Ah.  I well understand as I often feel the same way.  However, I fail to appreciate your attitude somewhat in that you dis the "classical" value of the architecture at Belmont, but I recall little to nothing from you concening the architectural hodge-podge of the endless row of new dorms on West End Avenue.  Allow me to pontificate.  While I very much like the character of the Vanderbilt psuedohistoric  wall against modernity (especialiy as I winced every time I passed the atrocious Carmicheal monstrosities, having worked for the firm that designed them at the time),  the difference between Belmont and Vanderbilt seems apples and oranges.   I must shake my head in your analysis of the the failure of ESa (as i was also employed there for decades) to fulfill "classical" Greek standards of design.  I must point out that there was NOTHING in historical Greeck architecture approaching the scale, complexity or multiple uses of the many new educational structures at Belmont.  I would further point out that many of the "failures"  that you seem to put forward are architectural constraints which, if the ancient builders had access, would have been gleefully used in a heartbeat.   For instance the lovely column spacing on Greek temples was not due to an  excessive love of colonades, but rather that they lacked structural technology to allow fewer columns with wider spacing.  They had no arches or vaulting per se and the span between columns was very limited therefore.  You have not lived around here where so many of our churches and college buildings totally ignore Vignola's proportions in design...such terribly skinny architraves, boring low and stretched pediments, and especially columns so skinny as to appear as ludicrous as a person bereft of proper pants.  From your emphasis of love for Greek Revival, I should perhaps wonder if you also object to Nashille's Parthenon being constructed of concrete rather than cararra marble and it's failure  to be accurately painted in the garish colors which were univerally employed in the original.  I recall one fervent critic, a silly preacher, who publicly remarked that the Parthenon was "no place" for a pagan idol of Athena.  Such ignorange of history here is typical, I fear.  Surely you must grant lattitude given  the excellent classical design of the Fisher Center for Performing Arts also by ESa.  Of course no such corresponding enclosed facilities for performance existed in Greece 2,500 years ago, so today we must wing it.  Note that the scale of these buildings is more in keeping with the later Roman period where they had developed newer technologies such as architectural concrete employed by the Pantheon.  Of course the "classical" Victorians ohhed and ahhed over a stark white and stripped down version of history of which we know today as very incorrect.  IMO you are missing the point of the academic buildings at Belmont and perhaps even Vanderbilt.  While none of them are 'architecturally correct" with their historic antecedents,  they do present a magnificent bulwark exemplifying the importance of education in our city, historically and presently.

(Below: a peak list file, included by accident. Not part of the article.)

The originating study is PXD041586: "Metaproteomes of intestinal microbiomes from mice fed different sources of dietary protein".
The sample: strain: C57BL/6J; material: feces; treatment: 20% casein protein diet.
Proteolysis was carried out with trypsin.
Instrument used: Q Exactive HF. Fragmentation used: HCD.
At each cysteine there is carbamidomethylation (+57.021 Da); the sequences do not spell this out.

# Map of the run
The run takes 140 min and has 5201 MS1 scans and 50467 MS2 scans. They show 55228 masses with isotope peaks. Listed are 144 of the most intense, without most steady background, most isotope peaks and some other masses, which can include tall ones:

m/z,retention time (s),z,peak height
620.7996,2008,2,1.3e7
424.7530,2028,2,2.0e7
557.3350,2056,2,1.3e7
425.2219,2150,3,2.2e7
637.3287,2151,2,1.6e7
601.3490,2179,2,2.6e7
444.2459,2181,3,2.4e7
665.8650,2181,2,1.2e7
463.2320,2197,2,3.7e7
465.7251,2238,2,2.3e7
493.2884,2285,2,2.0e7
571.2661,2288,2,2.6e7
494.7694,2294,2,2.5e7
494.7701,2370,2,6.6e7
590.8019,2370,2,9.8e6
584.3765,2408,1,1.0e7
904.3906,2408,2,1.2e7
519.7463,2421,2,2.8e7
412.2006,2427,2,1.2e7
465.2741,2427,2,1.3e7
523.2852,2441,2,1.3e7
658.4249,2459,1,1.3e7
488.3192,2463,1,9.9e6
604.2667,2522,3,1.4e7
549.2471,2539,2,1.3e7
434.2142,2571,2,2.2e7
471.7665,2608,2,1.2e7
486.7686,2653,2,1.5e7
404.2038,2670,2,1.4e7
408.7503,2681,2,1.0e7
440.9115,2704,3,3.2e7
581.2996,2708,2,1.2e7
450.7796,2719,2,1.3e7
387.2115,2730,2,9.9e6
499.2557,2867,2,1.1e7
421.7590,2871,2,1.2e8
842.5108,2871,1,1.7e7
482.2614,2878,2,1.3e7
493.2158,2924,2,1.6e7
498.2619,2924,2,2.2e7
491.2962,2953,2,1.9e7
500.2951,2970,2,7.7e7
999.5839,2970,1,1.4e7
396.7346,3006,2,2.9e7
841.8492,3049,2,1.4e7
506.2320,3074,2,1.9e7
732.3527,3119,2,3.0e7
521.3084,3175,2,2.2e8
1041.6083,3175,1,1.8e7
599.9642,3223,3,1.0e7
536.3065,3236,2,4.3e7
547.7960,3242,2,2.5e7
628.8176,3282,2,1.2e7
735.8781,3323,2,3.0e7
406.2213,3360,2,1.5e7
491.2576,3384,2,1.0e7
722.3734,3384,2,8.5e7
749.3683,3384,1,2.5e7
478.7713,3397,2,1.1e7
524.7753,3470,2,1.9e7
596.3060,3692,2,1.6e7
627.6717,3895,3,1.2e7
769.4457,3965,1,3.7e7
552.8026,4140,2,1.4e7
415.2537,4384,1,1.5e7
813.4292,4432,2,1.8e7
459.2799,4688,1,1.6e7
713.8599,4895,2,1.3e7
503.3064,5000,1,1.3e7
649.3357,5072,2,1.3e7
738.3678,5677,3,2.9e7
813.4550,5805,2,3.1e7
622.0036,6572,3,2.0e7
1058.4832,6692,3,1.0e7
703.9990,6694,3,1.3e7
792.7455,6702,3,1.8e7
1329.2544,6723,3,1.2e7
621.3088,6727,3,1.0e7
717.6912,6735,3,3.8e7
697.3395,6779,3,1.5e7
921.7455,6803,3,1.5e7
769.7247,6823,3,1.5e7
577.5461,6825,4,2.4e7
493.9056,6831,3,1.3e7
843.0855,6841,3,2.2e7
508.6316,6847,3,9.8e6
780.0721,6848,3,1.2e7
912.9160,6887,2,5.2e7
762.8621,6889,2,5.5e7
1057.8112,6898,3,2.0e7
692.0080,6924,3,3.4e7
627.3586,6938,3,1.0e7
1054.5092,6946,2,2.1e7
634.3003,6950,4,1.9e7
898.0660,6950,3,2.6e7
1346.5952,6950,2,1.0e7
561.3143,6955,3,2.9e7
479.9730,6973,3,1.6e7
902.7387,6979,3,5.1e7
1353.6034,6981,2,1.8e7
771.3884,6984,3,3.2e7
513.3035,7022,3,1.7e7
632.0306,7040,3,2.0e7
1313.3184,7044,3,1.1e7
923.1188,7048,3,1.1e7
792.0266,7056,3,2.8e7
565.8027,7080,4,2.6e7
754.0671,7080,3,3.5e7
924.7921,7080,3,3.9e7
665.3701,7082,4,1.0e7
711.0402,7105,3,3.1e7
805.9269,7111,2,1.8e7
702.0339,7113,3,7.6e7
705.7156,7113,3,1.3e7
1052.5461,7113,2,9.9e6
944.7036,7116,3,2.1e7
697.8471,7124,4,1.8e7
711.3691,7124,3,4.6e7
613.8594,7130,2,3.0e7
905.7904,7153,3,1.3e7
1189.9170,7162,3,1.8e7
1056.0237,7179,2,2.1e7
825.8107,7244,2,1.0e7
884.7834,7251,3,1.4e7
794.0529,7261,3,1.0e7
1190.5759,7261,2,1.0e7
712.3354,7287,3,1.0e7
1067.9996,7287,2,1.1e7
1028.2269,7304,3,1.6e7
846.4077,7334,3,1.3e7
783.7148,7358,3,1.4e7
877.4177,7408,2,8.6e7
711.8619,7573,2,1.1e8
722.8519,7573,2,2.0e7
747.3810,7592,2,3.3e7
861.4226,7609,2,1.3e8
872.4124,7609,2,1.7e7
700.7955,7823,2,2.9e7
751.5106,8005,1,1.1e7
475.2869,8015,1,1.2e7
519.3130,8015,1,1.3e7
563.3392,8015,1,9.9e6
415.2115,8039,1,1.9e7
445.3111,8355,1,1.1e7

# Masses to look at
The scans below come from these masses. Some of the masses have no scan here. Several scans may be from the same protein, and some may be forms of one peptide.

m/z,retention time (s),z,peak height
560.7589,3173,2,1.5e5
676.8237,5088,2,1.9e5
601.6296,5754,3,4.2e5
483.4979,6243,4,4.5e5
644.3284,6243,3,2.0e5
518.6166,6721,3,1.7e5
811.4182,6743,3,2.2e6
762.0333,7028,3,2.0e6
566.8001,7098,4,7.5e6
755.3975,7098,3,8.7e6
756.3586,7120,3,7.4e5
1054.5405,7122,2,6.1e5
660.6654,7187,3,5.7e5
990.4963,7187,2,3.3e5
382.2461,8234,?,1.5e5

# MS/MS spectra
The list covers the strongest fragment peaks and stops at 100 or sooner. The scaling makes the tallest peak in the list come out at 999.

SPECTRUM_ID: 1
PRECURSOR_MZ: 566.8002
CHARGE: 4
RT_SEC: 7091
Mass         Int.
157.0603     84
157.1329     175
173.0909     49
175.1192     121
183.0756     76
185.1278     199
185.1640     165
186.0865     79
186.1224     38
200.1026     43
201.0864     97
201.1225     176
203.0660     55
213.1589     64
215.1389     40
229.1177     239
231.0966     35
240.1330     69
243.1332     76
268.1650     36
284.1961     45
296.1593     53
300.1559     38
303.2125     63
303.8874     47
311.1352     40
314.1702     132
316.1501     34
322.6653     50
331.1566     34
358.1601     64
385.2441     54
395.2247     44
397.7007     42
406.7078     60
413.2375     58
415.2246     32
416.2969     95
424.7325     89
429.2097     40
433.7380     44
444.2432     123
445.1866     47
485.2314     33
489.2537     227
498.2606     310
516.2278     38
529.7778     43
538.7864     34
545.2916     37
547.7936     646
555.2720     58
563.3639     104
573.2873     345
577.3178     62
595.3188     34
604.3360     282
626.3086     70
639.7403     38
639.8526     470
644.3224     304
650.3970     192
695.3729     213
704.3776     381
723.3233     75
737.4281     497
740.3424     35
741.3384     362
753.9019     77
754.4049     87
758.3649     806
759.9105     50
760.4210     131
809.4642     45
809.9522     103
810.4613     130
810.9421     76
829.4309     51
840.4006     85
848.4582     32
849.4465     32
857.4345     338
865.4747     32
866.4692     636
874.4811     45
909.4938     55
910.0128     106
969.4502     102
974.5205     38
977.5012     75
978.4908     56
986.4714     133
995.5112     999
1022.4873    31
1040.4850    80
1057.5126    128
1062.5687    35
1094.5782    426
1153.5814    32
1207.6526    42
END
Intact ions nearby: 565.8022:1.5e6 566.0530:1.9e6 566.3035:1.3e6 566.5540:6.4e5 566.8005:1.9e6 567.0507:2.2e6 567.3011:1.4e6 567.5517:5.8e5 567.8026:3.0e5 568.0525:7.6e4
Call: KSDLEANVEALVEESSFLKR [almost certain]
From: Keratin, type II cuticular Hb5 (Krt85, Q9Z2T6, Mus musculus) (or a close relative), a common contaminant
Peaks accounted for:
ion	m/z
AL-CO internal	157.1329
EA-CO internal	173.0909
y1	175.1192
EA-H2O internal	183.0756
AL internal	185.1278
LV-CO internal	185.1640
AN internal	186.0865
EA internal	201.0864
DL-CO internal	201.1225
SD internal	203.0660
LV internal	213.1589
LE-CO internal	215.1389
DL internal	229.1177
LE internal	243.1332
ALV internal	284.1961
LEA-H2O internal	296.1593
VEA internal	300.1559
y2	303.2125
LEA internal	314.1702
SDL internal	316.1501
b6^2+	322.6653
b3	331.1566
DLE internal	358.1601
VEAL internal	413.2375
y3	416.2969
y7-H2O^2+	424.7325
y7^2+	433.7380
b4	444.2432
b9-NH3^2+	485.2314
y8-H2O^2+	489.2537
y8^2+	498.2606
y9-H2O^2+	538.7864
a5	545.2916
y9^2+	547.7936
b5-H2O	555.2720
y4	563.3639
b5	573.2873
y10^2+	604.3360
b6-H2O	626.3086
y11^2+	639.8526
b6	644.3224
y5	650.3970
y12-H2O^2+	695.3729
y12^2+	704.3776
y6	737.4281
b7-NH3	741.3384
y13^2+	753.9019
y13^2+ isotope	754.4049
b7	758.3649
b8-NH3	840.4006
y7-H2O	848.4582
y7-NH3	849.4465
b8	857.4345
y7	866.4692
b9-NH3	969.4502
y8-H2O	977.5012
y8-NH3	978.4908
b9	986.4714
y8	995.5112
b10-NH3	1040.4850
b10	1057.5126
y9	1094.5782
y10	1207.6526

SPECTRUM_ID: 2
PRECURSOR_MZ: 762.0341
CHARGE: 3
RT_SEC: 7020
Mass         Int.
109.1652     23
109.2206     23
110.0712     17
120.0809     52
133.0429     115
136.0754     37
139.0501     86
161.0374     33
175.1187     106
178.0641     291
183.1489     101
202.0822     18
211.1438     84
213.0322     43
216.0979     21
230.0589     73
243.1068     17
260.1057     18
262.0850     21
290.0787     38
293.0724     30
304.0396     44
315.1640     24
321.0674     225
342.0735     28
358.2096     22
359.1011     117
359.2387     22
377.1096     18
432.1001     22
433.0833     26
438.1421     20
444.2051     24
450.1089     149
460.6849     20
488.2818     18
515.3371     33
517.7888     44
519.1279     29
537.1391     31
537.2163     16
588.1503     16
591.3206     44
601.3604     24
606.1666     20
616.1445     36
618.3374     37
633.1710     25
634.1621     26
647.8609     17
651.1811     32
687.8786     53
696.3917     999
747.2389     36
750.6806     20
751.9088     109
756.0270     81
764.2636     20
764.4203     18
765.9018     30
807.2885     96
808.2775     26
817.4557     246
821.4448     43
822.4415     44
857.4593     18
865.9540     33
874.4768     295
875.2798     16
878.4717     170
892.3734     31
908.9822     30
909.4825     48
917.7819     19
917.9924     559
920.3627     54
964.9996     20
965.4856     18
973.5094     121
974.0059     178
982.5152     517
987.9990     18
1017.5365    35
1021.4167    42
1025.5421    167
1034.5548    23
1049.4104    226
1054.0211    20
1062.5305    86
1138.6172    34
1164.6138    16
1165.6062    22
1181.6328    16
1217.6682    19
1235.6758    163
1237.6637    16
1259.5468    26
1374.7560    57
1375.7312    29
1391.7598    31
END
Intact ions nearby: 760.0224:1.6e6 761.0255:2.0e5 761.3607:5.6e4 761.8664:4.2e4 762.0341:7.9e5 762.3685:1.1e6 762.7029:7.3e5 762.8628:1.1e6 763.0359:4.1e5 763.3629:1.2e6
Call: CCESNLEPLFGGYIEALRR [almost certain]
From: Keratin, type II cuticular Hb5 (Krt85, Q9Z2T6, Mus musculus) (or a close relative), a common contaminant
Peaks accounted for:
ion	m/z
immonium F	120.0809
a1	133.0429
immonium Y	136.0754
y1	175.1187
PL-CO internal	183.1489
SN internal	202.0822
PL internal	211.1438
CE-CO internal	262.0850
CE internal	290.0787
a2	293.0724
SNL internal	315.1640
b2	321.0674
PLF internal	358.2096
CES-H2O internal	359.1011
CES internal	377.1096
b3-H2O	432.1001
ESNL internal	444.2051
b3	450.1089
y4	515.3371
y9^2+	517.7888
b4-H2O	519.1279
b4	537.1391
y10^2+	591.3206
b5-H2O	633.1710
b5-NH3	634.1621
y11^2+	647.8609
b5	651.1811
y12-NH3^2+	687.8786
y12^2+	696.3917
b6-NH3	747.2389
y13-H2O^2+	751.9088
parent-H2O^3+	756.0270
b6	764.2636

image.jpeg

images.jpg

Edited by Baronakim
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  • 2 weeks later...

Belmont University's Caldwell Hall II (11 stories, 714 beds, 4,134 sq. ft. of ground level retail) has landed a foundation permit worth $2.18 million to advance ongoing work on the site. 

More behind the paywall at the Nashville Post here:

https://www.nashvillepost.com/business/development/real-estate-notes-three-tower-project-effort-advances/article_237bc744-984a-11ee-b54e-63a4a8e8783f.html